Mandy Patinkin and Bernadette Peters in the original Broadway production of Sunday in the Park with George (Martha Swope/©Billy Rose Theatre Division, NYPL for the Performing Arts)
More Cast Recordings To Quarantine By
By Kate Barry
Entire contents are copyright © 2020 by Kate Barry. All rights reserved.
As the days of social distancing move along, I continue to discover gems of musical theater. In this installment, I ran into a few issues in tracking down some of the recordings. Choir Boy, a play with music that had a stellar performance on the Tonys last year and a recent high light of Pandora Productions’ truncated season, proved especially difficult. As for Victor/Victoria, I could piece together tracks from the film starring Julie Andrews yet a comprehensive cast recording was beyond my reach. Honestly if that’s my biggest “issue” during quarantine, I’d say I am doing alright.
Waitress: After finally giving Sarah Bareilles’ musical a long overdue listen, I was overjoyed by the delightful score. Finally making its way to Louisville in 2021 after the cancellation of the 2018 tour date due to the fire at Kentucky Performing Arts, this show deserves to be seen. Based on a movie by the same name, the story follows a small-town waitress in a rural diner who has big dreams. The music and lyrics are witty, smart, and full of Bareilles’ signature pop sensibility.
Legally Blonde: This show seems to be taking local companies by storm. And honestly I’ve lost count how many times it has been performed in the last few years. The music is as upbeat and peppy as lead character Elle Woods and her sorority sisters and manages to legitimize itself beyond the surface gloss. The message is positive and stays true to the movie. It’s a crowd-pleaser at best.
title of show: Like Legally Blonde, this one is popular too. The show is meta yet self-aware, post-modern yet simplistic and has no frills. The music is well written and very funny. The stripped-down nature of the show is perfect for any company that has limits on budget or space. “Secondary Characters” is a stand out track. I absolutely loved this one.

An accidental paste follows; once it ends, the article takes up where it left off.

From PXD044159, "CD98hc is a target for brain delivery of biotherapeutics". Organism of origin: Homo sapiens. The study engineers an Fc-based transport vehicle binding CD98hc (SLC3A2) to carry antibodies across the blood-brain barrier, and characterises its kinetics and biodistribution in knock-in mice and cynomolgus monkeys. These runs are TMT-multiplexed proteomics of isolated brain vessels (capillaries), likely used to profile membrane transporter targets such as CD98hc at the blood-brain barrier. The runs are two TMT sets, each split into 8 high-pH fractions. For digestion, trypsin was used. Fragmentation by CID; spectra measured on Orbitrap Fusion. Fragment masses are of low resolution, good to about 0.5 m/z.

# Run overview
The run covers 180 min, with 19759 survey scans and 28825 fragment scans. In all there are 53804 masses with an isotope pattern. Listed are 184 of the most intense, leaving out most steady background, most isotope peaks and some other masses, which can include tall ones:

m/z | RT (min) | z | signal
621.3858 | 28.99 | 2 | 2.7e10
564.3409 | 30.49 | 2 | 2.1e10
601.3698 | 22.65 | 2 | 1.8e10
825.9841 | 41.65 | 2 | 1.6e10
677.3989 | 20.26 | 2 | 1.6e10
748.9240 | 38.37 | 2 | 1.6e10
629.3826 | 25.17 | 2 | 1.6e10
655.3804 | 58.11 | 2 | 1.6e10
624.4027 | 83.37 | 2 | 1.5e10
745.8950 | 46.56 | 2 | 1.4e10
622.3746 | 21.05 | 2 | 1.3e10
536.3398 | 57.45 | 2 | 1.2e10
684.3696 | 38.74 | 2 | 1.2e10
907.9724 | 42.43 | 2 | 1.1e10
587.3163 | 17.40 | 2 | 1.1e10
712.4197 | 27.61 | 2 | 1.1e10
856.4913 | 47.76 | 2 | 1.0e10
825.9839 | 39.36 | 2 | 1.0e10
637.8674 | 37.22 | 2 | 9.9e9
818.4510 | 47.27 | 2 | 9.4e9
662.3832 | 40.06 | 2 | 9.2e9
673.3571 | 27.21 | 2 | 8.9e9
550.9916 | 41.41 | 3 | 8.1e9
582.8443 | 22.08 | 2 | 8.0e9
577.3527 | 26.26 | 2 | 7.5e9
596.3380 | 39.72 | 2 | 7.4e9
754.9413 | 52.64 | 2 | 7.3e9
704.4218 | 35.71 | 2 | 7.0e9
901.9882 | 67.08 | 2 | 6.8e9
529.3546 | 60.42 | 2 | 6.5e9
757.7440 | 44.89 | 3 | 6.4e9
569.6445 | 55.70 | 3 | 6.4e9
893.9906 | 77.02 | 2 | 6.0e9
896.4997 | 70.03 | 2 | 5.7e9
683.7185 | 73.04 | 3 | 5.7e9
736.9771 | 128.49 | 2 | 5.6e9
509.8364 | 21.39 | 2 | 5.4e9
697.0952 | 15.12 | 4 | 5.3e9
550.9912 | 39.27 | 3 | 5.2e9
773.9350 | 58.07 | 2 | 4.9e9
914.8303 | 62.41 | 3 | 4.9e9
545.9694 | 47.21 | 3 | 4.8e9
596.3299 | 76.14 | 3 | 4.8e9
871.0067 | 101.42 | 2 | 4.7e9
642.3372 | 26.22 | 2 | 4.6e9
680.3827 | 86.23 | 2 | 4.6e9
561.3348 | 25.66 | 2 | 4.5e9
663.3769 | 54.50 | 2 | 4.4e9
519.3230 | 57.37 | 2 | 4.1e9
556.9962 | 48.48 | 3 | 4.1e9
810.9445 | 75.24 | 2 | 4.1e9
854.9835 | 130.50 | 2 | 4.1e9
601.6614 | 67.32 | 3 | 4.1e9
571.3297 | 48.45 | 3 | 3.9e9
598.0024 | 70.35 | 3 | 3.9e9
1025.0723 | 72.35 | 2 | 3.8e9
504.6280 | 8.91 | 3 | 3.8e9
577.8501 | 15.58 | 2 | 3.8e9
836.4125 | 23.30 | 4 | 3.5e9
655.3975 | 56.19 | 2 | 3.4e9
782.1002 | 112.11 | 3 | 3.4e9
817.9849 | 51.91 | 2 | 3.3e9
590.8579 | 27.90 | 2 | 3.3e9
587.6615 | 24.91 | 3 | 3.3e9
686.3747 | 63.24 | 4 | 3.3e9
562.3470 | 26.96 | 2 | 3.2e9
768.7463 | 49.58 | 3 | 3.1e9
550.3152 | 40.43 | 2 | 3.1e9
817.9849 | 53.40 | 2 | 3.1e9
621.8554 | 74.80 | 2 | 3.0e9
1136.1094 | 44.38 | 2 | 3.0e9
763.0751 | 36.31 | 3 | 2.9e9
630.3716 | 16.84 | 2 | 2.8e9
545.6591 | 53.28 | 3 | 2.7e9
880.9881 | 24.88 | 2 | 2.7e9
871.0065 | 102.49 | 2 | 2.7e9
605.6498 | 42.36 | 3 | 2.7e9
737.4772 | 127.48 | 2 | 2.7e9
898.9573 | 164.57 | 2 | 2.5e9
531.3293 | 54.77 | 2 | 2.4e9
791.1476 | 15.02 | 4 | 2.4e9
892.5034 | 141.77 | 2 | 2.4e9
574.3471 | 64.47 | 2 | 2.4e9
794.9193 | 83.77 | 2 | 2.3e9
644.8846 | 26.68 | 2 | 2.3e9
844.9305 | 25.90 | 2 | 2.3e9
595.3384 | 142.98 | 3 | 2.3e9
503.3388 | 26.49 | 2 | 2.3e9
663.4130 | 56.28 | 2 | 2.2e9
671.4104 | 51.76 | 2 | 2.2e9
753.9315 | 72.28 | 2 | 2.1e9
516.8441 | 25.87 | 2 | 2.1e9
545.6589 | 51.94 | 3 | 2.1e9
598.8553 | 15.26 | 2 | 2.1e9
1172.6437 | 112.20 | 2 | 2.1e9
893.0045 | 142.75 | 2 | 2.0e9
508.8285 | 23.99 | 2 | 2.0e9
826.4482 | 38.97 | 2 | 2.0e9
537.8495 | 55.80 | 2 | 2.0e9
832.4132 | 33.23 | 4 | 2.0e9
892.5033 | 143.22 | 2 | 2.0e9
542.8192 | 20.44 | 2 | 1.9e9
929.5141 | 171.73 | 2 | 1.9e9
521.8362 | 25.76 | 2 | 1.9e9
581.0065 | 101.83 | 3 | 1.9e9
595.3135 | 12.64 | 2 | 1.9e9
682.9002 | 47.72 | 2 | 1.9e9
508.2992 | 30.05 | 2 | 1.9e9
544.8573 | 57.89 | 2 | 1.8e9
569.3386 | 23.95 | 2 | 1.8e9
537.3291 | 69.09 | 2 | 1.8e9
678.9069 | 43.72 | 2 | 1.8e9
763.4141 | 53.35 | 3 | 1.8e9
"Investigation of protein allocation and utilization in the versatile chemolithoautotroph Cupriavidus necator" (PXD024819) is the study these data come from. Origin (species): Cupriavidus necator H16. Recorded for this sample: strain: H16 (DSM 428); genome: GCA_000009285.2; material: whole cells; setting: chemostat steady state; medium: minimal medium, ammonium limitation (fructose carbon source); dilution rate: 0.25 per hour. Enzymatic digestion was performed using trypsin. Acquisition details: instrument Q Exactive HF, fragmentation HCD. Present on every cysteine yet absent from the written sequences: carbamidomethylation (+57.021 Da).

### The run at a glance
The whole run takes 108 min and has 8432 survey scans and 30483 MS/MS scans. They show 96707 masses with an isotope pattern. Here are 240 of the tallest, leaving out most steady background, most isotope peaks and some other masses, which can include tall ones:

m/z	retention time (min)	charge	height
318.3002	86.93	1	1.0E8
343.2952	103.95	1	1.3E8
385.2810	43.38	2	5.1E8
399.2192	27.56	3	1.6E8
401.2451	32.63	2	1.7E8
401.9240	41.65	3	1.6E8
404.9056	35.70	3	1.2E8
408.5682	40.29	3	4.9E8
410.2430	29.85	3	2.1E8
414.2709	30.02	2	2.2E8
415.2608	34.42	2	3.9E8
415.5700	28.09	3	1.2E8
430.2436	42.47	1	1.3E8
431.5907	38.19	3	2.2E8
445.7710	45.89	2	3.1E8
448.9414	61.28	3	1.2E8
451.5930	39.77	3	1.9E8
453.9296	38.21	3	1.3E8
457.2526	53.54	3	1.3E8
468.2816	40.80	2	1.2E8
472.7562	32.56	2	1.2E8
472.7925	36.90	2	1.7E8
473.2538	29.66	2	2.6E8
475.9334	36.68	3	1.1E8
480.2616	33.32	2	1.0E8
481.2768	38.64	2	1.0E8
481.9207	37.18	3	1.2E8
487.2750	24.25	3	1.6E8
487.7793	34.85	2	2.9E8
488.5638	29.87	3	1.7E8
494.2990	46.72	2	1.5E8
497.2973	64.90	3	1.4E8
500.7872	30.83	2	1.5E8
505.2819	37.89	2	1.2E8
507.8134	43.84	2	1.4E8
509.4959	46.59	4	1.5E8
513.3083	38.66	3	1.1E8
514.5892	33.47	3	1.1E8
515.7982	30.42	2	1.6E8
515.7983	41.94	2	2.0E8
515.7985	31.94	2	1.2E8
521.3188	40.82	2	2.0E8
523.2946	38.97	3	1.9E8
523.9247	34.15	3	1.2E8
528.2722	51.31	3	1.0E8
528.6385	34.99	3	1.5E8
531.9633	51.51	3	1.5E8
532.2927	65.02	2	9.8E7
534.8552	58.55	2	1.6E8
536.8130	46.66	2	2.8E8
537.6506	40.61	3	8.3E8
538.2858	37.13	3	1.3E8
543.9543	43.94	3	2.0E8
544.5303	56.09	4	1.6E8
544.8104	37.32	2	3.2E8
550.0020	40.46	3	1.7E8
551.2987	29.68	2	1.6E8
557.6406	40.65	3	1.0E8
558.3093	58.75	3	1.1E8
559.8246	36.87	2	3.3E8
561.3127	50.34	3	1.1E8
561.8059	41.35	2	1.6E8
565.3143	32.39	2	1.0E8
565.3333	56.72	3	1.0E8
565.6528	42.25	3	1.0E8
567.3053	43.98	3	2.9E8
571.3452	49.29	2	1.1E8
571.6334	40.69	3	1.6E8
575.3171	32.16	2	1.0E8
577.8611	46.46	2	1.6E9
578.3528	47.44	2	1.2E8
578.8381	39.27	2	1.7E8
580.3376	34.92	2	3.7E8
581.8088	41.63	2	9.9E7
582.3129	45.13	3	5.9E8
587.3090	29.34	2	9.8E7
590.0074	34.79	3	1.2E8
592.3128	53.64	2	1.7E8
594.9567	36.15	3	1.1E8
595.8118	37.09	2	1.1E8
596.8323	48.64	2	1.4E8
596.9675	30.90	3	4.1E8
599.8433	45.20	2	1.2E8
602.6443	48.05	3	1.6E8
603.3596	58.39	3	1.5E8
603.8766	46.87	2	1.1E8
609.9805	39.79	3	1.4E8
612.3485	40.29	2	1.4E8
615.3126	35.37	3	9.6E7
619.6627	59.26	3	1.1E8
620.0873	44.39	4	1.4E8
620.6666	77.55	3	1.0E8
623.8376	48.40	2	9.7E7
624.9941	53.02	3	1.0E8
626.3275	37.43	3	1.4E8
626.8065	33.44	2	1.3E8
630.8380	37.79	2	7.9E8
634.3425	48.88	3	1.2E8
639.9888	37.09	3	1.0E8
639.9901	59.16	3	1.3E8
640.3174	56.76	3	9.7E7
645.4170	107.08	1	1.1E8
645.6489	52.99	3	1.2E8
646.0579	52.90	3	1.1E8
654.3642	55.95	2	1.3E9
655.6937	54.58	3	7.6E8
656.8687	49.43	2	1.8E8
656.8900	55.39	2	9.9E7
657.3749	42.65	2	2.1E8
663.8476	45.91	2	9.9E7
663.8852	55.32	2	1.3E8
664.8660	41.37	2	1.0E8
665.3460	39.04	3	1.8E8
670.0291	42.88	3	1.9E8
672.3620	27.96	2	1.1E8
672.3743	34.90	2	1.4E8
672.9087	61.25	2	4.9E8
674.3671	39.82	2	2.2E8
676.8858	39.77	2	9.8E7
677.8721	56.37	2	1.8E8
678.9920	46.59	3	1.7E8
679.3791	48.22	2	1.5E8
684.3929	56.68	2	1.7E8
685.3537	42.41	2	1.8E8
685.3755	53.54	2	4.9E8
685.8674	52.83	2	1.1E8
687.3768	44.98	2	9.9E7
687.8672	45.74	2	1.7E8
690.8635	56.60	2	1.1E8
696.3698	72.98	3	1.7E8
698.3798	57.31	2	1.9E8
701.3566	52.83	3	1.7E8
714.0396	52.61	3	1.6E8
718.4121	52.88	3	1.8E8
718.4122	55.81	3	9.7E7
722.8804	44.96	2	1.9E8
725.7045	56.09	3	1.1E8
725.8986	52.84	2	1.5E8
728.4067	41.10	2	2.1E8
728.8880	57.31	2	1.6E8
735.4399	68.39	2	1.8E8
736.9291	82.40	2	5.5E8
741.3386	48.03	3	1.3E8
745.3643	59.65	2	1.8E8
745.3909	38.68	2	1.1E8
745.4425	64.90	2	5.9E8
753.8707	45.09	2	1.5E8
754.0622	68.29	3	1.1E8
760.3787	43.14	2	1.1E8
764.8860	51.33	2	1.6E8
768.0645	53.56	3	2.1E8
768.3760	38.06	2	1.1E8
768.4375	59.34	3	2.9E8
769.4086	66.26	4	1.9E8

Sunday in the Park with George: I cannot state how reluctant I have always been to give Stephen Sondheim a chance. I found his music to be overwhelming at times, needlessly complex and inaccessible to general audiences. Oh, boy was I wrong. After listening to the original cast with Mandy Patinkin and Bernadette Peters, I was enthralled by the beauty of this work. This one is an original and untouchable opus. “Sunday” causes chills and “Move On” is heartbreaking.
Starlight Express: I am glad I listened to this one. “Lotta Locomotion” and “He Whistled at Me” are absolutely wonderful for chasing away the quarantine blues. To mention the bawdy, tacky nature of this show would be obvious. Like Cats, it’s a musical for the sake of a musical. Just surrender yourself to be entertained by singing trains on roller skates.
Annie Get Your Gun: Big, brassy, and quintessential Irving Berlin. It starts with a celebratory bang with “There’s No Business Like Show Business” and just keeps going. This is one of the greats of musical theater with iconic numbers such as “Anything You Can Do, I Can Do Better” and “You Can’t Get A Man with a Gun” featured within the libretto. And when it comes to the leading lady, you cannot resist a character like sharpshooter Annie Oakley.
Bloody Bloody Andrew Jackson: Combining one of the least popular presidents – one with a very sordid history, with a punk rock sensibility, Jackson is reshaped into a whiny emo boy with emotive power ballads like “I’m Not That Guy” and “The Saddest Song.” Think American Idiot meets 1776.
Merrily We Roll Along: This one struck me deeply. Another Sondheim score that has made me reconsider my stance on that celebrated composer. The music is catchy and the lyrics are relatable. The title song gets stuck in your head for days while “Opening Doors” is absolutely an earworm. What intrigues me most is, the production uses a series of vignettes focused on three friends as they make their way as musical theater artists and how their successes and struggles impact each other.
And honorable mentions…
Bright Star: Uplifting, folky and sweet. “Sun is gonna shine” is quite lovely.
Matilda: Kids rule in this musical. Not to mention the fun and adventurous score.
Boy From Oz: A fabulous jukebox musical based on Peter Allen’s relationship with Judy and Liza, but it really should never be performed without Hugh Jackman.
Kate Barry earned her Bachelors in English with a Theater minor from Bellarmine University in 2008. She has worked with many different companies around town including Kentucky Shakespeare Festival, Bunbury Theater, Louisville Repertory Company, Walden Theater, Finnigan Productions and you have probably purchased tickets from her at that little performing arts center on Main Street as well. In 2012, her short play “PlayList” won festival favorite in the Finnigan Festival of Funky Fresh Fun. She has written for LEO Weekly and TheatreLouisville.com as well. Thanks for reading!